Retailers, jobbers serve community in aftermath of "Superstorm"
WAWA, Pa. -- The worst of times sometimes brings out the best. "Superstorm" Sandy, which tore through the Eastern Seaboard and into Pennsylvania and other Mid-Atlantic states early this week, put everyone to the test.
Of the many chains in the path of this so-called "perfect" storm, Wawa Inc. was probably one of the most affected. Posting on its website that it had to close 157 stores on Tuesday, the Wawa, Pa., company and its employees did their best to properly close then reopen stores as soon as power and other safety concerns were addressed.
In a written statement to CSP Daily News, Sal Mattera, vice president of operations for Wawa, acknowledged its associates and their efforts to remain open during challenging conditions.
"While we continue to recover and reopen stores, we want to thank the Wawa team," Mattera said. "They truly exemplified the Wawa spirit of 'friends and neighbors serving friends and neighbors' by helping their communities weather the storm."
He said Wawa's operations, facilities and supply teams continue to focus on reopening its stores.
And reports of retailers serving the storm-affected communities under adverse conditions are beginning to emerge.
7-Eleven Inc. highlighted for CSP Daily News a couple examples that have already popped up on social media, and which will certainly be repeated throughout the affected region.
The Interfaith Center of New York (@ICNY) tweeted: "Throughout the storm, pizza delivery guys, 7-11 counter staff, endless taxi drivers - all heroes," and described on its blog:
"Looking out at all this, it occurred to me that, in times like these, workers that we take for granted--such as store clerks, delivery people, and taxi drivers--are revealed for their true value. These people weren't just providing services to the neighborhood last night, they were performing a ministry. They kept the lights on, and not just in a literal way. I could not count the number of neighbors who were helped in some way by these people who kept working through the night. There's a kind of heroism in that" ( click here to read the full blog post).
And several tweeters referred to a 7-Eleven location in New York City that did what it could to help in the crisis:
- "Shout out to @7eleven on 5th Ave and 26th for setting up phone chargers" (@JoshMoskowitz).
- "7 Eleven gets a 10 for customer service. Charging stations set up outside" (@ZachUdko).
- "@7Eleven also offered free charging stations for New Yorker" (@samir).
Efforts at helping area residents have been coming in many forms. Atlas Oil, Taylor, Mich., will be sending trucks and fuel to assist with Sandy relief efforts. Atlas is partnering with one of the Federal Emergency Management Agency's (FEMA) primary emergency fuel contractors to provide needed fuel trucks to assist with relief efforts in the New Jersey area.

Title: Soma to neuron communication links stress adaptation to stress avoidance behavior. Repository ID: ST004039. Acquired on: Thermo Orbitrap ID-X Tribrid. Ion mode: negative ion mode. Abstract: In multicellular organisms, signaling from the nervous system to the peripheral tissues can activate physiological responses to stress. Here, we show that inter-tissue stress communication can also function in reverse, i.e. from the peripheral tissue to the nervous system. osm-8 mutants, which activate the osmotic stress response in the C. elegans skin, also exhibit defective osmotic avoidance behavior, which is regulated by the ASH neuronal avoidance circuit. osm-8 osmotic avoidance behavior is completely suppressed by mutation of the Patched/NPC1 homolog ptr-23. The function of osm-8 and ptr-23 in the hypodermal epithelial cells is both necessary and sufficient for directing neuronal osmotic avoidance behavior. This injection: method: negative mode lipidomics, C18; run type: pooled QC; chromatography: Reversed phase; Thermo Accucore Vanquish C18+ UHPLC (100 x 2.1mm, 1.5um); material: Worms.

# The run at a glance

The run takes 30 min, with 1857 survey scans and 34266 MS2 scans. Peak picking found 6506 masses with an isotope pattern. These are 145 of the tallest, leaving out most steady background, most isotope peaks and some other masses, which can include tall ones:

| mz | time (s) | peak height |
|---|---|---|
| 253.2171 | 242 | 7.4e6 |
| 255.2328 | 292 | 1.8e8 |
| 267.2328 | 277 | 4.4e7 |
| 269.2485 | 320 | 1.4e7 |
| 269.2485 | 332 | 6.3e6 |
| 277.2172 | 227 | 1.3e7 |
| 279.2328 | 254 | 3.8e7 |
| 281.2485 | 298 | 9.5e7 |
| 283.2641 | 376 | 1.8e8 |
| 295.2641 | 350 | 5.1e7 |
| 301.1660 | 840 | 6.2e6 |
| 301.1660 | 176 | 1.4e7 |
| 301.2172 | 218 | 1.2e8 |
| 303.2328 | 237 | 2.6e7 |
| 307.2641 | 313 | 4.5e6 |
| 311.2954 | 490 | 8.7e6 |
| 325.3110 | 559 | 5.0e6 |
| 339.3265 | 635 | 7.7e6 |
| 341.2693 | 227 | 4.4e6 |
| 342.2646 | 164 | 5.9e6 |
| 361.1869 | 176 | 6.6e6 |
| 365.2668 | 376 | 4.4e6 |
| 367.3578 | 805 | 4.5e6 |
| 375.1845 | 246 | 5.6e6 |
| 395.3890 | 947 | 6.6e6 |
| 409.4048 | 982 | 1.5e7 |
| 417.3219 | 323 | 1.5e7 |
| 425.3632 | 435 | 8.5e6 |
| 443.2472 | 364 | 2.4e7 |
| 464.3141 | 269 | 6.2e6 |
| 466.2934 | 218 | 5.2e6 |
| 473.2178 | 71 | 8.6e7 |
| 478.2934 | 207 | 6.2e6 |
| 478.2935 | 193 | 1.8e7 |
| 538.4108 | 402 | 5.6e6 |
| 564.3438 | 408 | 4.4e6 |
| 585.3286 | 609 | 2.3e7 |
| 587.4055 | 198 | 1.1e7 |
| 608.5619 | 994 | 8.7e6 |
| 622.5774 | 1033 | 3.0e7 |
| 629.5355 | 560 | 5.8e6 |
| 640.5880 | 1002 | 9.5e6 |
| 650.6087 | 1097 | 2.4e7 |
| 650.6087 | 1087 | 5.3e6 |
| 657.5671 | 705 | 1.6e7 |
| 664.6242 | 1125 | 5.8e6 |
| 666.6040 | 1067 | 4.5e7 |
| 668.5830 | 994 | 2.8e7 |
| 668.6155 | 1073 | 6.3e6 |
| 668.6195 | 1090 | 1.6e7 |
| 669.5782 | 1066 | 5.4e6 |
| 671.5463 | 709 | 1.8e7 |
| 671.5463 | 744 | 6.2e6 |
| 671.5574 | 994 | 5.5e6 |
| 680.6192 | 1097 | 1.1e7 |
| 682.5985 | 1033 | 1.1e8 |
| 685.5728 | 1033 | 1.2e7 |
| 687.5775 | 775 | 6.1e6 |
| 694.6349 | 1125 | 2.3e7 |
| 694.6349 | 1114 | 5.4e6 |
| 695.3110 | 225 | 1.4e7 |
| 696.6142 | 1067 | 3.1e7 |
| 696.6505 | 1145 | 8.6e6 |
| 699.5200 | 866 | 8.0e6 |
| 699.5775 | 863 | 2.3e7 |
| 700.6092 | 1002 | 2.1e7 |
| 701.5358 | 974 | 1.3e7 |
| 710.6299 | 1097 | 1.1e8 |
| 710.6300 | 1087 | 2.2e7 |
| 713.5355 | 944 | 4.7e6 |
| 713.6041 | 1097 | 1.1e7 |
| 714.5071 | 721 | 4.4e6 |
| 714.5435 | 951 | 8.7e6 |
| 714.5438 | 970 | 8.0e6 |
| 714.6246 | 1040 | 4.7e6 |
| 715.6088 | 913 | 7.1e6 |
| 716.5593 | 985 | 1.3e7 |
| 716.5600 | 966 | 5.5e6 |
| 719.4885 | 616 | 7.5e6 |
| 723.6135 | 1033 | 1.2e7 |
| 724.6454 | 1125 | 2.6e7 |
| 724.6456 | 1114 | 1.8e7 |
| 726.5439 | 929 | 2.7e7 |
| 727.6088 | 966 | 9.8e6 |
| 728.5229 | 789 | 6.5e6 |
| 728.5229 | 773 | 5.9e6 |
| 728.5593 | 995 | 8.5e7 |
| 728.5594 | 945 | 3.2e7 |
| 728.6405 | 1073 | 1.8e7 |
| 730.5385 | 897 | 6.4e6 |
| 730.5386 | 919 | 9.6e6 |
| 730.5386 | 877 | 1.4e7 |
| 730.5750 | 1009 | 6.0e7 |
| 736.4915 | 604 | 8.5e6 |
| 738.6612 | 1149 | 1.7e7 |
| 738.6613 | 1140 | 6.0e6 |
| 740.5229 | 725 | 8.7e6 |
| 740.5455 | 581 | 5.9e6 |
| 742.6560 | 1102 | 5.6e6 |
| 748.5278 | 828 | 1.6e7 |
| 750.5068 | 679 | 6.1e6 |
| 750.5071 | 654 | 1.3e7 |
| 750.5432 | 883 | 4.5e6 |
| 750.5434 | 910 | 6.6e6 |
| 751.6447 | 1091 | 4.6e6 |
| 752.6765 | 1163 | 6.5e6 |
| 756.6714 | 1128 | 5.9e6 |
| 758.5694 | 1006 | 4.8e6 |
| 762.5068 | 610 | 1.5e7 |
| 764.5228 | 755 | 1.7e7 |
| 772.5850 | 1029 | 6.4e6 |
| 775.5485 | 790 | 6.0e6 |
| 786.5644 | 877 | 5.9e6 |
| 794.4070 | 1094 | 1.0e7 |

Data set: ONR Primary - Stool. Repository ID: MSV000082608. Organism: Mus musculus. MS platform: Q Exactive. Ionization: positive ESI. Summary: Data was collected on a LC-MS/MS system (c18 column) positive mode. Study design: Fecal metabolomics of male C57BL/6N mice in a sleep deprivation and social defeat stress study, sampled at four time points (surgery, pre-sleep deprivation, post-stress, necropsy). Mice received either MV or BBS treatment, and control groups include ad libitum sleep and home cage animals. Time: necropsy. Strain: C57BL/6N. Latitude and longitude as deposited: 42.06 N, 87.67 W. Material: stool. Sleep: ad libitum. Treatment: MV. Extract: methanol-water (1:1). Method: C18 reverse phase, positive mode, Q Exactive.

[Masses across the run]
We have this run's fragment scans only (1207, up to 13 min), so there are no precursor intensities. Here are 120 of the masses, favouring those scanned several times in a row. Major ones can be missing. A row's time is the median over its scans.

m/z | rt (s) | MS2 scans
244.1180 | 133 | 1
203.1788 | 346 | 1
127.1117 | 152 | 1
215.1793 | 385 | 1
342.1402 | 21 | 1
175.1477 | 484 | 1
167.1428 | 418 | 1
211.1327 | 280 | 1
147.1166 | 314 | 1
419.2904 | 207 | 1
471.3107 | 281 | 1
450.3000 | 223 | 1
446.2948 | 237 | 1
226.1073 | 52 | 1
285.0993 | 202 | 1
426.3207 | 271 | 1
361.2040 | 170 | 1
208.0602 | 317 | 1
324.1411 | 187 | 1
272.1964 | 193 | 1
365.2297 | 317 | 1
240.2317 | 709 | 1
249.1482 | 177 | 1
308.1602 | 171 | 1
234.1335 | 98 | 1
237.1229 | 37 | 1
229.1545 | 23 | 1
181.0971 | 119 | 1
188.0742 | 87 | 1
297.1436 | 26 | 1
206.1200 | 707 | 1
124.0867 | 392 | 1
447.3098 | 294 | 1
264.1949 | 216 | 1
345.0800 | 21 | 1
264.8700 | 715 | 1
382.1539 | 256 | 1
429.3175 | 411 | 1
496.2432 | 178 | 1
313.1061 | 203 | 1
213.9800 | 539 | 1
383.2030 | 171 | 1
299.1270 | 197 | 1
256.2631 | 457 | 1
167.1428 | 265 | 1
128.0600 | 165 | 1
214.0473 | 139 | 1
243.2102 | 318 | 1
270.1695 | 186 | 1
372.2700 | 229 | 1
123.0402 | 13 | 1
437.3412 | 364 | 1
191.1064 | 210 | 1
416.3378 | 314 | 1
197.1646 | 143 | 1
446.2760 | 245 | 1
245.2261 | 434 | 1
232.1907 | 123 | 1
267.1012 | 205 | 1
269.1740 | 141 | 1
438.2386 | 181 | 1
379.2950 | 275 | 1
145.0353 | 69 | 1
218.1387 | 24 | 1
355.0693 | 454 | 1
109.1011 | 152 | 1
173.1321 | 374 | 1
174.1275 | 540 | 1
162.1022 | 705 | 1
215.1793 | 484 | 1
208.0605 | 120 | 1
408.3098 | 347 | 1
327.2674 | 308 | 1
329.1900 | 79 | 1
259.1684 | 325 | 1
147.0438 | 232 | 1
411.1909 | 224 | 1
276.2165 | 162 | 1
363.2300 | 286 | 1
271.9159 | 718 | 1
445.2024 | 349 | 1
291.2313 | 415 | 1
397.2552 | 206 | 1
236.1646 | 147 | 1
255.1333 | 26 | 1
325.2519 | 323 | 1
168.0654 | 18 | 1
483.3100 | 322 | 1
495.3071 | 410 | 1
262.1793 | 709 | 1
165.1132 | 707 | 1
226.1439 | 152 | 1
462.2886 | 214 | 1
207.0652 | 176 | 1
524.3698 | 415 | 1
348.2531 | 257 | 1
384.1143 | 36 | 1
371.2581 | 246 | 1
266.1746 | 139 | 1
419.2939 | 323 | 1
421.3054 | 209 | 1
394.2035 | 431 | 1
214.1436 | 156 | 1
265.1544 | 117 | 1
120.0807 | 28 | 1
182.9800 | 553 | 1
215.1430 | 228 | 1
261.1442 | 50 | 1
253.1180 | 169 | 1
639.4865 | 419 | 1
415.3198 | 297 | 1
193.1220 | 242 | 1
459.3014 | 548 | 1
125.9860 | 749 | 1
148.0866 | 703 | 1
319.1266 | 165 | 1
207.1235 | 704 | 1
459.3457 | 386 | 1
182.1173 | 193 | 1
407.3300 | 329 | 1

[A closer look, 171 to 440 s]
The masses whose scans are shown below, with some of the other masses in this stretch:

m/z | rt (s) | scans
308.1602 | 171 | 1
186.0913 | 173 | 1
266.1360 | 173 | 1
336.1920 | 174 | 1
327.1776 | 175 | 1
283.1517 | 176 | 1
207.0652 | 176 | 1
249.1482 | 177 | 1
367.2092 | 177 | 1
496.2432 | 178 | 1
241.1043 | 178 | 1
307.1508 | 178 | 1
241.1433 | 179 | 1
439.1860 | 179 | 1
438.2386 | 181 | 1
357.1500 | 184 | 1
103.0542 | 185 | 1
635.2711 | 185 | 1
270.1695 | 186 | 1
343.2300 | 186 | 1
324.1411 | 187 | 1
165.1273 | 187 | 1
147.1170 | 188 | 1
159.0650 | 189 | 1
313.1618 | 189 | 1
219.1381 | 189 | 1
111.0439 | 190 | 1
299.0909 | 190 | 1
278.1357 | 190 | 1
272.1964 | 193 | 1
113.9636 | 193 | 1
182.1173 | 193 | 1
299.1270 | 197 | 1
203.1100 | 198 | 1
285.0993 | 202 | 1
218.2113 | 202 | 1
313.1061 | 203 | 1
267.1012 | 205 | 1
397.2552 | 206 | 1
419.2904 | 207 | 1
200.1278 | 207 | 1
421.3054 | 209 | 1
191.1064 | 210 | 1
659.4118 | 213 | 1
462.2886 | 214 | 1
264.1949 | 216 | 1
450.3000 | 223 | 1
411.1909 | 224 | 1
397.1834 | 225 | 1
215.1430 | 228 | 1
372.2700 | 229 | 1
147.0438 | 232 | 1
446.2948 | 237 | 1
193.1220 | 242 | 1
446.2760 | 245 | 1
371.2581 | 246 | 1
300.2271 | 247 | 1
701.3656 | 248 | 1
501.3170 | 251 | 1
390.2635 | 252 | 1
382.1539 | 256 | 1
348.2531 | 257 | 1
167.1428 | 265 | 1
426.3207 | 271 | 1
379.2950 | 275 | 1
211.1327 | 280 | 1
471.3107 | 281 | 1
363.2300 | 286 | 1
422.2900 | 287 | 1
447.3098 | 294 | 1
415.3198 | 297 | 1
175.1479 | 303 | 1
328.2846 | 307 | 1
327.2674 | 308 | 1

"We are pleased that we are able to help in this relief effort," Sam Simon, CEO and owner of Atlas, said. "We have the equipment and the fuel expertise to assist in this massive restoration effort and our team members are rallying behind this."
In related news, other companies extended their support to disaster victims in a variety of ways. Houston-based Phillips 66 contributed $500,000 to the American Red Cross to assist local relief efforts, as well as support employees who experienced extensive damage to their homes. The company will also match individual employee contributions through its matching gift program.
"Our thoughts and prayers are with all those who have been affected by the storm, especially our employees and their families at the Bayway refinery and our three storage terminals nearby," said Greg Garland, chariman and CEO of Phillips. "Assisting our employees and our community is consistent with our values of safety, honor and commitment."
A non-profit group that supplies free fuel to those in need, Fuel Relief Fund, Sacramento, Calif., is organizing monetary contributions and volunteers as it coordinates a relief response to New Jersey residents. The group is also sending a truck loaded with gasoline and diesel to the coastline.
Looking forward, issues of cleanup will eventually evolve into lessons learned and an eye towards disaster preparedness, noted David Zahn, vice president of marketing, FuelQuest, Houston. He said much of the work must happen long before a brewing hurricane menaces the shoreline.
"From our perspective, if we know a hurricane is coming through, we make sure our customers can ride it out and be ready for the demand that picks up again--and for longer-term supply disruptions," Zahn told CSP Daily News. "I think maybe we're seeing better preparedness [these days. Retailers] are sensitive to what happened with Hurricanes Katrina and Ike."
Zahn of FuelQuest gave some advice: Retailers should diversify their fuel-supply portfolio. If a retailer only buys off the spot market, a disruption may leave that retailer without fuel. A balanced portfolio around contract and spot purchasing can alleviate the pressure.
Develop strong logistics plans. Make sure to fill up tanks to the fullest, but consider the logistics of fuel delivery. Think of when lines of customers may form, blocking refueling areas. In times of emergency, carriers are also burdened, so consider that complexity, especially if pulling product from multiple sources and terminals that are far apart.
Think beyond customers. Emergency services and municipalities may call on c-stores to provide product and services, putting a strain on scant resources.